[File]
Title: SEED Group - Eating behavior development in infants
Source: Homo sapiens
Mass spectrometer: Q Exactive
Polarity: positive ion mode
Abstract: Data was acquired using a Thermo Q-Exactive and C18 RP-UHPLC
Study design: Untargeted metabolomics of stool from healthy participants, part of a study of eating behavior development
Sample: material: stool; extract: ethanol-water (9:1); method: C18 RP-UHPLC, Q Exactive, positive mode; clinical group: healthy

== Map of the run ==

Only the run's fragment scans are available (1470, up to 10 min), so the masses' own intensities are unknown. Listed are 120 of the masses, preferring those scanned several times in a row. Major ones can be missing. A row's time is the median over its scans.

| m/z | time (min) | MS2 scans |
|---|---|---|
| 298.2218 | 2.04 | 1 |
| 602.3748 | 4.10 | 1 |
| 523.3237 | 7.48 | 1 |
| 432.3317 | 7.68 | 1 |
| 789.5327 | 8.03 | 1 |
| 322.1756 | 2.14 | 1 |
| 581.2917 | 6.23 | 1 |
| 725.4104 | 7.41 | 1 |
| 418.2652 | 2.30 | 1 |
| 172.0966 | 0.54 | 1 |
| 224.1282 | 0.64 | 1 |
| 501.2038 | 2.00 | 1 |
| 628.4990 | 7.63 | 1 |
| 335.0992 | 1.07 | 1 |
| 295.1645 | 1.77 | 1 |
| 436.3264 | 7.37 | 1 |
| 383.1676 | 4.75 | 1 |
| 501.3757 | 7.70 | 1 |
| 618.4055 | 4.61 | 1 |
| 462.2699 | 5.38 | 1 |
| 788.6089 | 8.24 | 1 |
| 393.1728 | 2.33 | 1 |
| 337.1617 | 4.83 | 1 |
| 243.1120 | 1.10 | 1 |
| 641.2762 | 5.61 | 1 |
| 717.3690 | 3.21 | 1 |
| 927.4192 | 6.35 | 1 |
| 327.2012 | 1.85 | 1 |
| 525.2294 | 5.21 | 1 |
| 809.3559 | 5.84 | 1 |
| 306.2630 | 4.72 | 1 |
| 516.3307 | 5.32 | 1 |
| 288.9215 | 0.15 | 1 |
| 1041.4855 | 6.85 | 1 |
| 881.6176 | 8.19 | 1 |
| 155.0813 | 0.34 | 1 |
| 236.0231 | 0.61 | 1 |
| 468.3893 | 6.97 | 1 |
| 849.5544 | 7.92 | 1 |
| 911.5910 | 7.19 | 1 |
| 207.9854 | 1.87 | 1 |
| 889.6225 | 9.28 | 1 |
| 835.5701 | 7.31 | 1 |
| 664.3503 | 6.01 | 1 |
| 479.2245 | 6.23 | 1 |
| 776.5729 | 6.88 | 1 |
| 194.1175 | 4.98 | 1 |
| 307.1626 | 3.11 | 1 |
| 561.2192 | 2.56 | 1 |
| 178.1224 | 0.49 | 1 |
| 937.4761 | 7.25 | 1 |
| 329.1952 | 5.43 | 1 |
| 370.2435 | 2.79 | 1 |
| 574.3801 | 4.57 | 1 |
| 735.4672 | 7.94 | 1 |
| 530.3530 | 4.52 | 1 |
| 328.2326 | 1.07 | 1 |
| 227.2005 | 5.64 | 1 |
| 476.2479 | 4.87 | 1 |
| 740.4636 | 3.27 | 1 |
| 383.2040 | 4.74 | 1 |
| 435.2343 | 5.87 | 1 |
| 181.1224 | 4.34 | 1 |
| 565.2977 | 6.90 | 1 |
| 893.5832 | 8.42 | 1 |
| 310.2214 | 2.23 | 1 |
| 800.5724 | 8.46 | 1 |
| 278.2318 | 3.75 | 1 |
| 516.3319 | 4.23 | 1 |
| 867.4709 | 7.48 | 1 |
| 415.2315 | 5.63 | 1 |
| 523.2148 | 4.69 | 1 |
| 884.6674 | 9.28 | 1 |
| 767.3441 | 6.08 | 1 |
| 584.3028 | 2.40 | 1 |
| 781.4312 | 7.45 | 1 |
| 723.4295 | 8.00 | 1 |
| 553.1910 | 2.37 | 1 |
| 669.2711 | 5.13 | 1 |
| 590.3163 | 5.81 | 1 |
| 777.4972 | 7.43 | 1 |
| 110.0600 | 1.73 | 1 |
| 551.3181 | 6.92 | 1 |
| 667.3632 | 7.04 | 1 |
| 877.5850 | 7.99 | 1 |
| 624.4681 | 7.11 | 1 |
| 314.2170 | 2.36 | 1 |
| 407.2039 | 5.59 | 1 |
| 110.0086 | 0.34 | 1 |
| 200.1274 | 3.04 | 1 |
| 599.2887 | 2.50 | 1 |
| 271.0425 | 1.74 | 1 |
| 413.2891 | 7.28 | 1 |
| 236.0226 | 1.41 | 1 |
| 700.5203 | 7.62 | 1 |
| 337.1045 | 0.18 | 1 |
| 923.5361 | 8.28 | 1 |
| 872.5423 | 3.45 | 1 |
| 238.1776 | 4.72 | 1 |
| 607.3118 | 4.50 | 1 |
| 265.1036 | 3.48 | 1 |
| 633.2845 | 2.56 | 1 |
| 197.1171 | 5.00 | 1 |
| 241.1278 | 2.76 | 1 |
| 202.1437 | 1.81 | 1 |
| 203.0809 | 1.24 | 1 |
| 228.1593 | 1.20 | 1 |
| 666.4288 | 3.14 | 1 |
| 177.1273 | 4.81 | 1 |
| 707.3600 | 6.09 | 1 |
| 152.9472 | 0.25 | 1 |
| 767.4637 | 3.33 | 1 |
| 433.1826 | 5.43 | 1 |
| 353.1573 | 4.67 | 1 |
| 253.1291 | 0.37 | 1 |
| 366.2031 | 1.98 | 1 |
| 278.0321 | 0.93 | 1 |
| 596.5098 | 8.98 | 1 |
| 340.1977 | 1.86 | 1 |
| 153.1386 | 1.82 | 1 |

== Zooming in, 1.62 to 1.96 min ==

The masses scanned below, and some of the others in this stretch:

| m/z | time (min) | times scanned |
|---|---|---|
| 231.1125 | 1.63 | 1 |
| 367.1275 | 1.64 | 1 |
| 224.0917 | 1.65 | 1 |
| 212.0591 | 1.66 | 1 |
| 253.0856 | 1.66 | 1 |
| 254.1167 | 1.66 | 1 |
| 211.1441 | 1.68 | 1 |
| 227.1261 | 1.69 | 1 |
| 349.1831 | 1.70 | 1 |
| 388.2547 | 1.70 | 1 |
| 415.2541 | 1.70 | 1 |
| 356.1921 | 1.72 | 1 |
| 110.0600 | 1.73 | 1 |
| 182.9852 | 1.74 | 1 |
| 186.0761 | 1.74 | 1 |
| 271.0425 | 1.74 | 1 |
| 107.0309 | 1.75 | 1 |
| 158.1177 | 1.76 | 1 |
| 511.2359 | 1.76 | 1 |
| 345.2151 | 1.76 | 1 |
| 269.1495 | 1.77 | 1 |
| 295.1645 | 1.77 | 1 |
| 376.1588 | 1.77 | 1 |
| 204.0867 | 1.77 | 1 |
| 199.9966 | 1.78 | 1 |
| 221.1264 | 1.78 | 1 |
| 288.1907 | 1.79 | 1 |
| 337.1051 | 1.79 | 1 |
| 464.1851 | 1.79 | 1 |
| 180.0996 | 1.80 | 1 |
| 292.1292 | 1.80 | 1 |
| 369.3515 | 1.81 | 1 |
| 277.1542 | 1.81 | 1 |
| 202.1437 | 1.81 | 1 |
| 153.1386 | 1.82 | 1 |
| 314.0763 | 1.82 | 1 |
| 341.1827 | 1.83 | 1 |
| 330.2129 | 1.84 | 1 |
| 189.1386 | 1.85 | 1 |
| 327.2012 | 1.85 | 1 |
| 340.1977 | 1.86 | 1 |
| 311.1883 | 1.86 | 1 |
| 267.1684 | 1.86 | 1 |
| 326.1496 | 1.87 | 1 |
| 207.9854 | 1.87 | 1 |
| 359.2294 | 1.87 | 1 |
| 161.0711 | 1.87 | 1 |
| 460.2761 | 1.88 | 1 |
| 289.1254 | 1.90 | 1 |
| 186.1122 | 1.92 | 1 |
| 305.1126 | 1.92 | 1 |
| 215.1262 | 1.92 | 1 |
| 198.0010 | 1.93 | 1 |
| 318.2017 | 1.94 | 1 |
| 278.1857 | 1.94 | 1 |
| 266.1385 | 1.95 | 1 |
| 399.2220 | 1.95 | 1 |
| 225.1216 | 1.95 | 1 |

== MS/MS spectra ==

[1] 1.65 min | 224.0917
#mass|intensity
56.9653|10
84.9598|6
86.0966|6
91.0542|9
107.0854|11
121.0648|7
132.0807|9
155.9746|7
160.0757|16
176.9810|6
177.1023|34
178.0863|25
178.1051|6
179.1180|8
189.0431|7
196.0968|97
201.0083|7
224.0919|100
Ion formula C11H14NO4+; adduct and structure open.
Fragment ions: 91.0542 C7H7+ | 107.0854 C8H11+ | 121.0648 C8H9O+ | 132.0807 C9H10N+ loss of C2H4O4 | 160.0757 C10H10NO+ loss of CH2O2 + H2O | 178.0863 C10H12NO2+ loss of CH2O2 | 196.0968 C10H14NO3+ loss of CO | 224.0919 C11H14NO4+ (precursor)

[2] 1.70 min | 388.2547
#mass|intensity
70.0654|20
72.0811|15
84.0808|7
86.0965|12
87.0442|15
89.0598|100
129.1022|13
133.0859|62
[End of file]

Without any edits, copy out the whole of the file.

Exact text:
Title: SEED Group - Eating behavior development in infants
Source: Homo sapiens
Mass spectrometer: Q Exactive
Polarity: positive ion mode
Abstract: Data was acquired using a Thermo Q-Exactive and C18 RP-UHPLC
Study design: Untargeted metabolomics of stool from healthy participants, part of a study of eating behavior development
Sample: material: stool; extract: ethanol-water (9:1); method: C18 RP-UHPLC, Q Exactive, positive mode; clinical group: healthy

== Map of the run ==

Only the run's fragment scans are available (1470, up to 10 min), so the masses' own intensities are unknown. Listed are 120 of the masses, preferring those scanned several times in a row. Major ones can be missing. A row's time is the median over its scans.

| m/z | time (min) | MS2 scans |
|---|---|---|
| 298.2218 | 2.04 | 1 |
| 602.3748 | 4.10 | 1 |
| 523.3237 | 7.48 | 1 |
| 432.3317 | 7.68 | 1 |
| 789.5327 | 8.03 | 1 |
| 322.1756 | 2.14 | 1 |
| 581.2917 | 6.23 | 1 |
| 725.4104 | 7.41 | 1 |
| 418.2652 | 2.30 | 1 |
| 172.0966 | 0.54 | 1 |
| 224.1282 | 0.64 | 1 |
| 501.2038 | 2.00 | 1 |
| 628.4990 | 7.63 | 1 |
| 335.0992 | 1.07 | 1 |
| 295.1645 | 1.77 | 1 |
| 436.3264 | 7.37 | 1 |
| 383.1676 | 4.75 | 1 |
| 501.3757 | 7.70 | 1 |
| 618.4055 | 4.61 | 1 |
| 462.2699 | 5.38 | 1 |
| 788.6089 | 8.24 | 1 |
| 393.1728 | 2.33 | 1 |
| 337.1617 | 4.83 | 1 |
| 243.1120 | 1.10 | 1 |
| 641.2762 | 5.61 | 1 |
| 717.3690 | 3.21 | 1 |
| 927.4192 | 6.35 | 1 |
| 327.2012 | 1.85 | 1 |
| 525.2294 | 5.21 | 1 |
| 809.3559 | 5.84 | 1 |
| 306.2630 | 4.72 | 1 |
| 516.3307 | 5.32 | 1 |
| 288.9215 | 0.15 | 1 |
| 1041.4855 | 6.85 | 1 |
| 881.6176 | 8.19 | 1 |
| 155.0813 | 0.34 | 1 |
| 236.0231 | 0.61 | 1 |
| 468.3893 | 6.97 | 1 |
| 849.5544 | 7.92 | 1 |
| 911.5910 | 7.19 | 1 |
| 207.9854 | 1.87 | 1 |
| 889.6225 | 9.28 | 1 |
| 835.5701 | 7.31 | 1 |
| 664.3503 | 6.01 | 1 |
| 479.2245 | 6.23 | 1 |
| 776.5729 | 6.88 | 1 |
| 194.1175 | 4.98 | 1 |
| 307.1626 | 3.11 | 1 |
| 561.2192 | 2.56 | 1 |
| 178.1224 | 0.49 | 1 |
| 937.4761 | 7.25 | 1 |
| 329.1952 | 5.43 | 1 |
| 370.2435 | 2.79 | 1 |
| 574.3801 | 4.57 | 1 |
| 735.4672 | 7.94 | 1 |
| 530.3530 | 4.52 | 1 |
| 328.2326 | 1.07 | 1 |
| 227.2005 | 5.64 | 1 |
| 476.2479 | 4.87 | 1 |
| 740.4636 | 3.27 | 1 |
| 383.2040 | 4.74 | 1 |
| 435.2343 | 5.87 | 1 |
| 181.1224 | 4.34 | 1 |
| 565.2977 | 6.90 | 1 |
| 893.5832 | 8.42 | 1 |
| 310.2214 | 2.23 | 1 |
| 800.5724 | 8.46 | 1 |
| 278.2318 | 3.75 | 1 |
| 516.3319 | 4.23 | 1 |
| 867.4709 | 7.48 | 1 |
| 415.2315 | 5.63 | 1 |
| 523.2148 | 4.69 | 1 |
| 884.6674 | 9.28 | 1 |
| 767.3441 | 6.08 | 1 |
| 584.3028 | 2.40 | 1 |
| 781.4312 | 7.45 | 1 |
| 723.4295 | 8.00 | 1 |
| 553.1910 | 2.37 | 1 |
| 669.2711 | 5.13 | 1 |
| 590.3163 | 5.81 | 1 |
| 777.4972 | 7.43 | 1 |
| 110.0600 | 1.73 | 1 |
| 551.3181 | 6.92 | 1 |
| 667.3632 | 7.04 | 1 |
| 877.5850 | 7.99 | 1 |
| 624.4681 | 7.11 | 1 |
| 314.2170 | 2.36 | 1 |
| 407.2039 | 5.59 | 1 |
| 110.0086 | 0.34 | 1 |
| 200.1274 | 3.04 | 1 |
| 599.2887 | 2.50 | 1 |
| 271.0425 | 1.74 | 1 |
| 413.2891 | 7.28 | 1 |
| 236.0226 | 1.41 | 1 |
| 700.5203 | 7.62 | 1 |
| 337.1045 | 0.18 | 1 |
| 923.5361 | 8.28 | 1 |
| 872.5423 | 3.45 | 1 |
| 238.1776 | 4.72 | 1 |
| 607.3118 | 4.50 | 1 |
| 265.1036 | 3.48 | 1 |
| 633.2845 | 2.56 | 1 |
| 197.1171 | 5.00 | 1 |
| 241.1278 | 2.76 | 1 |
| 202.1437 | 1.81 | 1 |
| 203.0809 | 1.24 | 1 |
| 228.1593 | 1.20 | 1 |
| 666.4288 | 3.14 | 1 |
| 177.1273 | 4.81 | 1 |
| 707.3600 | 6.09 | 1 |
| 152.9472 | 0.25 | 1 |
| 767.4637 | 3.33 | 1 |
| 433.1826 | 5.43 | 1 |
| 353.1573 | 4.67 | 1 |
| 253.1291 | 0.37 | 1 |
| 366.2031 | 1.98 | 1 |
| 278.0321 | 0.93 | 1 |
| 596.5098 | 8.98 | 1 |
| 340.1977 | 1.86 | 1 |
| 153.1386 | 1.82 | 1 |

== Zooming in, 1.62 to 1.96 min ==

The masses scanned below, and some of the others in this stretch:

| m/z | time (min) | times scanned |
|---|---|---|
| 231.1125 | 1.63 | 1 |
| 367.1275 | 1.64 | 1 |
| 224.0917 | 1.65 | 1 |
| 212.0591 | 1.66 | 1 |
| 253.0856 | 1.66 | 1 |
| 254.1167 | 1.66 | 1 |
| 211.1441 | 1.68 | 1 |
| 227.1261 | 1.69 | 1 |
| 349.1831 | 1.70 | 1 |
| 388.2547 | 1.70 | 1 |
| 415.2541 | 1.70 | 1 |
| 356.1921 | 1.72 | 1 |
| 110.0600 | 1.73 | 1 |
| 182.9852 | 1.74 | 1 |
| 186.0761 | 1.74 | 1 |
| 271.0425 | 1.74 | 1 |
| 107.0309 | 1.75 | 1 |
| 158.1177 | 1.76 | 1 |
| 511.2359 | 1.76 | 1 |
| 345.2151 | 1.76 | 1 |
| 269.1495 | 1.77 | 1 |
| 295.1645 | 1.77 | 1 |
| 376.1588 | 1.77 | 1 |
| 204.0867 | 1.77 | 1 |
| 199.9966 | 1.78 | 1 |
| 221.1264 | 1.78 | 1 |
| 288.1907 | 1.79 | 1 |
| 337.1051 | 1.79 | 1 |
| 464.1851 | 1.79 | 1 |
| 180.0996 | 1.80 | 1 |
| 292.1292 | 1.80 | 1 |
| 369.3515 | 1.81 | 1 |
| 277.1542 | 1.81 | 1 |
| 202.1437 | 1.81 | 1 |
| 153.1386 | 1.82 | 1 |
| 314.0763 | 1.82 | 1 |
| 341.1827 | 1.83 | 1 |
| 330.2129 | 1.84 | 1 |
| 189.1386 | 1.85 | 1 |
| 327.2012 | 1.85 | 1 |
| 340.1977 | 1.86 | 1 |
| 311.1883 | 1.86 | 1 |
| 267.1684 | 1.86 | 1 |
| 326.1496 | 1.87 | 1 |
| 207.9854 | 1.87 | 1 |
| 359.2294 | 1.87 | 1 |
| 161.0711 | 1.87 | 1 |
| 460.2761 | 1.88 | 1 |
| 289.1254 | 1.90 | 1 |
| 186.1122 | 1.92 | 1 |
| 305.1126 | 1.92 | 1 |
| 215.1262 | 1.92 | 1 |
| 198.0010 | 1.93 | 1 |
| 318.2017 | 1.94 | 1 |
| 278.1857 | 1.94 | 1 |
| 266.1385 | 1.95 | 1 |
| 399.2220 | 1.95 | 1 |
| 225.1216 | 1.95 | 1 |

== MS/MS spectra ==

[1] 1.65 min | 224.0917
#mass|intensity
56.9653|10
84.9598|6
86.0966|6
91.0542|9
107.0854|11
121.0648|7
132.0807|9
155.9746|7
160.0757|16
176.9810|6
177.1023|34
178.0863|25
178.1051|6
179.1180|8
189.0431|7
196.0968|97
201.0083|7
224.0919|100
Ion formula C11H14NO4+; adduct and structure open.
Fragment ions: 91.0542 C7H7+ | 107.0854 C8H11+ | 121.0648 C8H9O+ | 132.0807 C9H10N+ loss of C2H4O4 | 160.0757 C10H10NO+ loss of CH2O2 + H2O | 178.0863 C10H12NO2+ loss of CH2O2 | 196.0968 C10H14NO3+ loss of CO | 224.0919 C11H14NO4+ (precursor)

[2] 1.70 min | 388.2547
#mass|intensity
70.0654|20
72.0811|15
84.0808|7
86.0965|12
87.0442|15
89.0598|100
129.1022|13
133.0859|62